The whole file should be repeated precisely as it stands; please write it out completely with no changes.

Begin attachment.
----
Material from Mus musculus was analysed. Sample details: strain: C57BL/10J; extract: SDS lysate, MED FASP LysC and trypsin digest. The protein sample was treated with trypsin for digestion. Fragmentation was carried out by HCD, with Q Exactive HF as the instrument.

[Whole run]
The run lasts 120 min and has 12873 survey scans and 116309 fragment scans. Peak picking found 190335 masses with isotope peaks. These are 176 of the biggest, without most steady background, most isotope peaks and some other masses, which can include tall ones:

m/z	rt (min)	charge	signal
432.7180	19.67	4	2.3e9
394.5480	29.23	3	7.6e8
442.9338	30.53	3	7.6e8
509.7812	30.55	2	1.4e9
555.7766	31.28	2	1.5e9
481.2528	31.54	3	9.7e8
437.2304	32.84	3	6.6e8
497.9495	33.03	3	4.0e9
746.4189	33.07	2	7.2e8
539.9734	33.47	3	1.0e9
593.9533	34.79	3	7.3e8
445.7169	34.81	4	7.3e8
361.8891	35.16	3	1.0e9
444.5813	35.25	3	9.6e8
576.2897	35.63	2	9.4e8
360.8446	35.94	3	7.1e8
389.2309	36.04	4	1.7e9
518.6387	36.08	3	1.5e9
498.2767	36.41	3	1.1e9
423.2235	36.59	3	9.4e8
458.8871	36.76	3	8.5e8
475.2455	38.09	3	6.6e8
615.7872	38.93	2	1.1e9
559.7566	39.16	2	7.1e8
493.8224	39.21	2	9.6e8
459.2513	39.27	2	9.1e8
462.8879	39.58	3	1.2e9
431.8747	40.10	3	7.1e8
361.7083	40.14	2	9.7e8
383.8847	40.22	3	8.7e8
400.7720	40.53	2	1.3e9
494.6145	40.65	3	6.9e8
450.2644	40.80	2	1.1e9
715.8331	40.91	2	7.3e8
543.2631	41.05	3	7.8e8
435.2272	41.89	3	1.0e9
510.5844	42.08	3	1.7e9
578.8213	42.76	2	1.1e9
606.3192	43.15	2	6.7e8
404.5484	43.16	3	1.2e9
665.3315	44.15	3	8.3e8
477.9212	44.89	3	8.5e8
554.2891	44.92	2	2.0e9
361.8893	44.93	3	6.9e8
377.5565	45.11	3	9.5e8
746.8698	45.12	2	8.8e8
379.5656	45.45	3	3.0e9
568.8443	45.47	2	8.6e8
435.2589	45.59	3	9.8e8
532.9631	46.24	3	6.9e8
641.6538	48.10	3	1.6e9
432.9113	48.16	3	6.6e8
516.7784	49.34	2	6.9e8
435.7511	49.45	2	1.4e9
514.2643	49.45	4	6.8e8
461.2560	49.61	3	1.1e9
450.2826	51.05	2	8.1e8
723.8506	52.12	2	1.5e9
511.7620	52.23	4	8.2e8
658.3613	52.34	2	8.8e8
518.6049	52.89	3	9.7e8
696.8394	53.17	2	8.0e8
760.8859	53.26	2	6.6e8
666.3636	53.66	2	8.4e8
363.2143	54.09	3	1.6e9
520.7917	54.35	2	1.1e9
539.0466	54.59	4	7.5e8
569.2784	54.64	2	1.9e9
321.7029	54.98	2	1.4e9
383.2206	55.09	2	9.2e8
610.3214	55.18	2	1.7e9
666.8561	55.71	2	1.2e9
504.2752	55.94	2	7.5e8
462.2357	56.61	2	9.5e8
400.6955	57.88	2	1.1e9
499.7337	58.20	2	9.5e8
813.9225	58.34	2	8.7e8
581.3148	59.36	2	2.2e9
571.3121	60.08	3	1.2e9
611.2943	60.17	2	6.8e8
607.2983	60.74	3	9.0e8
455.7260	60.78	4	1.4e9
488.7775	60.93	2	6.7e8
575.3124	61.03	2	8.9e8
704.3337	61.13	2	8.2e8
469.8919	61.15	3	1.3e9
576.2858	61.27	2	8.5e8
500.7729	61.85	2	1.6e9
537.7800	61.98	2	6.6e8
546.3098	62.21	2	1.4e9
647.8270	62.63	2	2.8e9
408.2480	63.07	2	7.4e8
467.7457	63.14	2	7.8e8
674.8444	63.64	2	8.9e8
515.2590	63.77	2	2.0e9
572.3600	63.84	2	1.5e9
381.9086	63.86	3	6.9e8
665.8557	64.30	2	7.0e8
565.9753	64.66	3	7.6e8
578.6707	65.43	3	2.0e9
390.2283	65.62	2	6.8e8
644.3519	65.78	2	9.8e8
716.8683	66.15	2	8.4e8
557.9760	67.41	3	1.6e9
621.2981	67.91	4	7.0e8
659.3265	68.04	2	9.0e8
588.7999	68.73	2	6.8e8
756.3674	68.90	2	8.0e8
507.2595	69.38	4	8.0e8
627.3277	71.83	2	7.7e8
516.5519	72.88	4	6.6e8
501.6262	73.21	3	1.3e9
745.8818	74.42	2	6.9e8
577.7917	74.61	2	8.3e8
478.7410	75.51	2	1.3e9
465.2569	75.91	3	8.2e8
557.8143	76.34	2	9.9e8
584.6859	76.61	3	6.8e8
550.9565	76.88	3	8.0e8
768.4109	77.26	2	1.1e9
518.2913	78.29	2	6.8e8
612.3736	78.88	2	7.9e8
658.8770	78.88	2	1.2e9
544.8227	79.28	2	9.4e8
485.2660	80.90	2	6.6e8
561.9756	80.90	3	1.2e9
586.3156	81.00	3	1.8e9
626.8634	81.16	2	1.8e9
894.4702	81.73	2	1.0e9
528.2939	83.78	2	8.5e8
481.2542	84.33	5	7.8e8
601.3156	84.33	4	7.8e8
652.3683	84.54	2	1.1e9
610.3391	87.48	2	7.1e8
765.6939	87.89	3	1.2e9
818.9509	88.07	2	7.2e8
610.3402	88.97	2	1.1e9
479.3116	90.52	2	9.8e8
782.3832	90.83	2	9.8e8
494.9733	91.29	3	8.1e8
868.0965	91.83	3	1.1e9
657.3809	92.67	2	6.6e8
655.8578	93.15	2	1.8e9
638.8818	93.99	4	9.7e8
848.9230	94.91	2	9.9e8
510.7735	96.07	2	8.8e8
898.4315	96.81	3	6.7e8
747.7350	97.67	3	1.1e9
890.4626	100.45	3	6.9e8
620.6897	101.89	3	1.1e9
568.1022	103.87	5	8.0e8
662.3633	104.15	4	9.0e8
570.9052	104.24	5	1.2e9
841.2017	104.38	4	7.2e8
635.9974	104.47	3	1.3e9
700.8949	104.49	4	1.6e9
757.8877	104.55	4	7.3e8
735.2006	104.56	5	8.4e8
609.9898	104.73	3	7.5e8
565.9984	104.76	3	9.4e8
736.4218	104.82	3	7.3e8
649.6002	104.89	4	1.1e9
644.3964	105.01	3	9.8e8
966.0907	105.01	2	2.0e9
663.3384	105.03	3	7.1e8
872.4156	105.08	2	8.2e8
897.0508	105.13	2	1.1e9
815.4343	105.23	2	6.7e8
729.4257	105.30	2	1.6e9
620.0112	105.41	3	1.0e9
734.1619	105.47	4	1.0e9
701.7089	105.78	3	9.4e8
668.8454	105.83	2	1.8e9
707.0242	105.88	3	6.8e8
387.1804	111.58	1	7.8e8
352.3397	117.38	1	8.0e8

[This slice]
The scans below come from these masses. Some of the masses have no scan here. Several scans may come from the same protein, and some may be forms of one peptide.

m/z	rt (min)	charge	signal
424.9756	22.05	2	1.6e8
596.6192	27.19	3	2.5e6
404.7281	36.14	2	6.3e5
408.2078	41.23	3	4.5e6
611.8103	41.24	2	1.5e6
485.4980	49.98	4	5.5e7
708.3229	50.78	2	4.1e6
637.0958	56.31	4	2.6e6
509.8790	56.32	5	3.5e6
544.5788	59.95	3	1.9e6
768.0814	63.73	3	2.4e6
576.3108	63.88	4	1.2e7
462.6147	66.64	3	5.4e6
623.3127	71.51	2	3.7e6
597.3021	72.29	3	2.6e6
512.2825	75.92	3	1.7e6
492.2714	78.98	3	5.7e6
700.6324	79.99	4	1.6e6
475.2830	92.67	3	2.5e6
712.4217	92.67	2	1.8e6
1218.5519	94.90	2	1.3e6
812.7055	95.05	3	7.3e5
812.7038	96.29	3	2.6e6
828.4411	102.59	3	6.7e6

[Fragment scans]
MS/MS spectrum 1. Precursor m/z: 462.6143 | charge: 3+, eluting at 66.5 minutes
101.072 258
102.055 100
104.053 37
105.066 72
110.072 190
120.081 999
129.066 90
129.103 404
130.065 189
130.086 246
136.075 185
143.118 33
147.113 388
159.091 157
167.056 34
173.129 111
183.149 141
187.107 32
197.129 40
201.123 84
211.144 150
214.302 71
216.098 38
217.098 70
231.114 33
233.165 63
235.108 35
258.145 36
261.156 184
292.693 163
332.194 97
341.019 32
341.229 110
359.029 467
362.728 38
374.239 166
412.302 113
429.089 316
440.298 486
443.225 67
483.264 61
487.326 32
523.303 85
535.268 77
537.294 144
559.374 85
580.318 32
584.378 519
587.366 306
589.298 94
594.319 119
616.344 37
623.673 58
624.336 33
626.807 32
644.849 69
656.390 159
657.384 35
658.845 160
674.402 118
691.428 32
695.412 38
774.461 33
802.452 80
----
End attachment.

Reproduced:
Material from Mus musculus was analysed. Sample details: strain: C57BL/10J; extract: SDS lysate, MED FASP LysC and trypsin digest. The protein sample was treated with trypsin for digestion. Fragmentation was carried out by HCD, with Q Exactive HF as the instrument.

[Whole run]
The run lasts 120 min and has 12873 survey scans and 116309 fragment scans. Peak picking found 190335 masses with isotope peaks. These are 176 of the biggest, without most steady background, most isotope peaks and some other masses, which can include tall ones:

m/z	rt (min)	charge	signal
432.7180	19.67	4	2.3e9
394.5480	29.23	3	7.6e8
442.9338	30.53	3	7.6e8
509.7812	30.55	2	1.4e9
555.7766	31.28	2	1.5e9
481.2528	31.54	3	9.7e8
437.2304	32.84	3	6.6e8
497.9495	33.03	3	4.0e9
746.4189	33.07	2	7.2e8
539.9734	33.47	3	1.0e9
593.9533	34.79	3	7.3e8
445.7169	34.81	4	7.3e8
361.8891	35.16	3	1.0e9
444.5813	35.25	3	9.6e8
576.2897	35.63	2	9.4e8
360.8446	35.94	3	7.1e8
389.2309	36.04	4	1.7e9
518.6387	36.08	3	1.5e9
498.2767	36.41	3	1.1e9
423.2235	36.59	3	9.4e8
458.8871	36.76	3	8.5e8
475.2455	38.09	3	6.6e8
615.7872	38.93	2	1.1e9
559.7566	39.16	2	7.1e8
493.8224	39.21	2	9.6e8
459.2513	39.27	2	9.1e8
462.8879	39.58	3	1.2e9
431.8747	40.10	3	7.1e8
361.7083	40.14	2	9.7e8
383.8847	40.22	3	8.7e8
400.7720	40.53	2	1.3e9
494.6145	40.65	3	6.9e8
450.2644	40.80	2	1.1e9
715.8331	40.91	2	7.3e8
543.2631	41.05	3	7.8e8
435.2272	41.89	3	1.0e9
510.5844	42.08	3	1.7e9
578.8213	42.76	2	1.1e9
606.3192	43.15	2	6.7e8
404.5484	43.16	3	1.2e9
665.3315	44.15	3	8.3e8
477.9212	44.89	3	8.5e8
554.2891	44.92	2	2.0e9
361.8893	44.93	3	6.9e8
377.5565	45.11	3	9.5e8
746.8698	45.12	2	8.8e8
379.5656	45.45	3	3.0e9
568.8443	45.47	2	8.6e8
435.2589	45.59	3	9.8e8
532.9631	46.24	3	6.9e8
641.6538	48.10	3	1.6e9
432.9113	48.16	3	6.6e8
516.7784	49.34	2	6.9e8
435.7511	49.45	2	1.4e9
514.2643	49.45	4	6.8e8
461.2560	49.61	3	1.1e9
450.2826	51.05	2	8.1e8
723.8506	52.12	2	1.5e9
511.7620	52.23	4	8.2e8
658.3613	52.34	2	8.8e8
518.6049	52.89	3	9.7e8
696.8394	53.17	2	8.0e8
760.8859	53.26	2	6.6e8
666.3636	53.66	2	8.4e8
363.2143	54.09	3	1.6e9
520.7917	54.35	2	1.1e9
539.0466	54.59	4	7.5e8
569.2784	54.64	2	1.9e9
321.7029	54.98	2	1.4e9
383.2206	55.09	2	9.2e8
610.3214	55.18	2	1.7e9
666.8561	55.71	2	1.2e9
504.2752	55.94	2	7.5e8
462.2357	56.61	2	9.5e8
400.6955	57.88	2	1.1e9
499.7337	58.20	2	9.5e8
813.9225	58.34	2	8.7e8
581.3148	59.36	2	2.2e9
571.3121	60.08	3	1.2e9
611.2943	60.17	2	6.8e8
607.2983	60.74	3	9.0e8
455.7260	60.78	4	1.4e9
488.7775	60.93	2	6.7e8
575.3124	61.03	2	8.9e8
704.3337	61.13	2	8.2e8
469.8919	61.15	3	1.3e9
576.2858	61.27	2	8.5e8
500.7729	61.85	2	1.6e9
537.7800	61.98	2	6.6e8
546.3098	62.21	2	1.4e9
647.8270	62.63	2	2.8e9
408.2480	63.07	2	7.4e8
467.7457	63.14	2	7.8e8
674.8444	63.64	2	8.9e8
515.2590	63.77	2	2.0e9
572.3600	63.84	2	1.5e9
381.9086	63.86	3	6.9e8
665.8557	64.30	2	7.0e8
565.9753	64.66	3	7.6e8
578.6707	65.43	3	2.0e9
390.2283	65.62	2	6.8e8
644.3519	65.78	2	9.8e8
716.8683	66.15	2	8.4e8
557.9760	67.41	3	1.6e9
621.2981	67.91	4	7.0e8
659.3265	68.04	2	9.0e8
588.7999	68.73	2	6.8e8
756.3674	68.90	2	8.0e8
507.2595	69.38	4	8.0e8
627.3277	71.83	2	7.7e8
516.5519	72.88	4	6.6e8
501.6262	73.21	3	1.3e9
745.8818	74.42	2	6.9e8
577.7917	74.61	2	8.3e8
478.7410	75.51	2	1.3e9
465.2569	75.91	3	8.2e8
557.8143	76.34	2	9.9e8
584.6859	76.61	3	6.8e8
550.9565	76.88	3	8.0e8
768.4109	77.26	2	1.1e9
518.2913	78.29	2	6.8e8
612.3736	78.88	2	7.9e8
658.8770	78.88	2	1.2e9
544.8227	79.28	2	9.4e8
485.2660	80.90	2	6.6e8
561.9756	80.90	3	1.2e9
586.3156	81.00	3	1.8e9
626.8634	81.16	2	1.8e9
894.4702	81.73	2	1.0e9
528.2939	83.78	2	8.5e8
481.2542	84.33	5	7.8e8
601.3156	84.33	4	7.8e8
652.3683	84.54	2	1.1e9
610.3391	87.48	2	7.1e8
765.6939	87.89	3	1.2e9
818.9509	88.07	2	7.2e8
610.3402	88.97	2	1.1e9
479.3116	90.52	2	9.8e8
782.3832	90.83	2	9.8e8
494.9733	91.29	3	8.1e8
868.0965	91.83	3	1.1e9
657.3809	92.67	2	6.6e8
655.8578	93.15	2	1.8e9
638.8818	93.99	4	9.7e8
848.9230	94.91	2	9.9e8
510.7735	96.07	2	8.8e8
898.4315	96.81	3	6.7e8
747.7350	97.67	3	1.1e9
890.4626	100.45	3	6.9e8
620.6897	101.89	3	1.1e9
568.1022	103.87	5	8.0e8
662.3633	104.15	4	9.0e8
570.9052	104.24	5	1.2e9
841.2017	104.38	4	7.2e8
635.9974	104.47	3	1.3e9
700.8949	104.49	4	1.6e9
757.8877	104.55	4	7.3e8
735.2006	104.56	5	8.4e8
609.9898	104.73	3	7.5e8
565.9984	104.76	3	9.4e8
736.4218	104.82	3	7.3e8
649.6002	104.89	4	1.1e9
644.3964	105.01	3	9.8e8
966.0907	105.01	2	2.0e9
663.3384	105.03	3	7.1e8
872.4156	105.08	2	8.2e8
897.0508	105.13	2	1.1e9
815.4343	105.23	2	6.7e8
729.4257	105.30	2	1.6e9
620.0112	105.41	3	1.0e9
734.1619	105.47	4	1.0e9
701.7089	105.78	3	9.4e8
668.8454	105.83	2	1.8e9
707.0242	105.88	3	6.8e8
387.1804	111.58	1	7.8e8
352.3397	117.38	1	8.0e8

[This slice]
The scans below come from these masses. Some of the masses have no scan here. Several scans may come from the same protein, and some may be forms of one peptide.

m/z	rt (min)	charge	signal
424.9756	22.05	2	1.6e8
596.6192	27.19	3	2.5e6
404.7281	36.14	2	6.3e5
408.2078	41.23	3	4.5e6
611.8103	41.24	2	1.5e6
485.4980	49.98	4	5.5e7
708.3229	50.78	2	4.1e6
637.0958	56.31	4	2.6e6
509.8790	56.32	5	3.5e6
544.5788	59.95	3	1.9e6
768.0814	63.73	3	2.4e6
576.3108	63.88	4	1.2e7
462.6147	66.64	3	5.4e6
623.3127	71.51	2	3.7e6
597.3021	72.29	3	2.6e6
512.2825	75.92	3	1.7e6
492.2714	78.98	3	5.7e6
700.6324	79.99	4	1.6e6
475.2830	92.67	3	2.5e6
712.4217	92.67	2	1.8e6
1218.5519	94.90	2	1.3e6
812.7055	95.05	3	7.3e5
812.7038	96.29	3	2.6e6
828.4411	102.59	3	6.7e6

[Fragment scans]
MS/MS spectrum 1. Precursor m/z: 462.6143 | charge: 3+, eluting at 66.5 minutes
101.072 258
102.055 100
104.053 37
105.066 72
110.072 190
120.081 999
129.066 90
129.103 404
130.065 189
130.086 246
136.075 185
143.118 33
147.113 388
159.091 157
167.056 34
173.129 111
183.149 141
187.107 32
197.129 40
201.123 84
211.144 150
214.302 71
216.098 38
217.098 70
231.114 33
233.165 63
235.108 35
258.145 36
261.156 184
292.693 163
332.194 97
341.019 32
341.229 110
359.029 467
362.728 38
374.239 166
412.302 113
429.089 316
440.298 486
443.225 67
483.264 61
487.326 32
523.303 85
535.268 77
537.294 144
559.374 85
580.318 32
584.378 519
587.366 306
589.298 94
594.319 119
616.344 37
623.673 58
624.336 33
626.807 32
644.849 69
656.390 159
657.384 35
658.845 160
674.402 118
691.428 32
695.412 38
774.461 33
802.452 80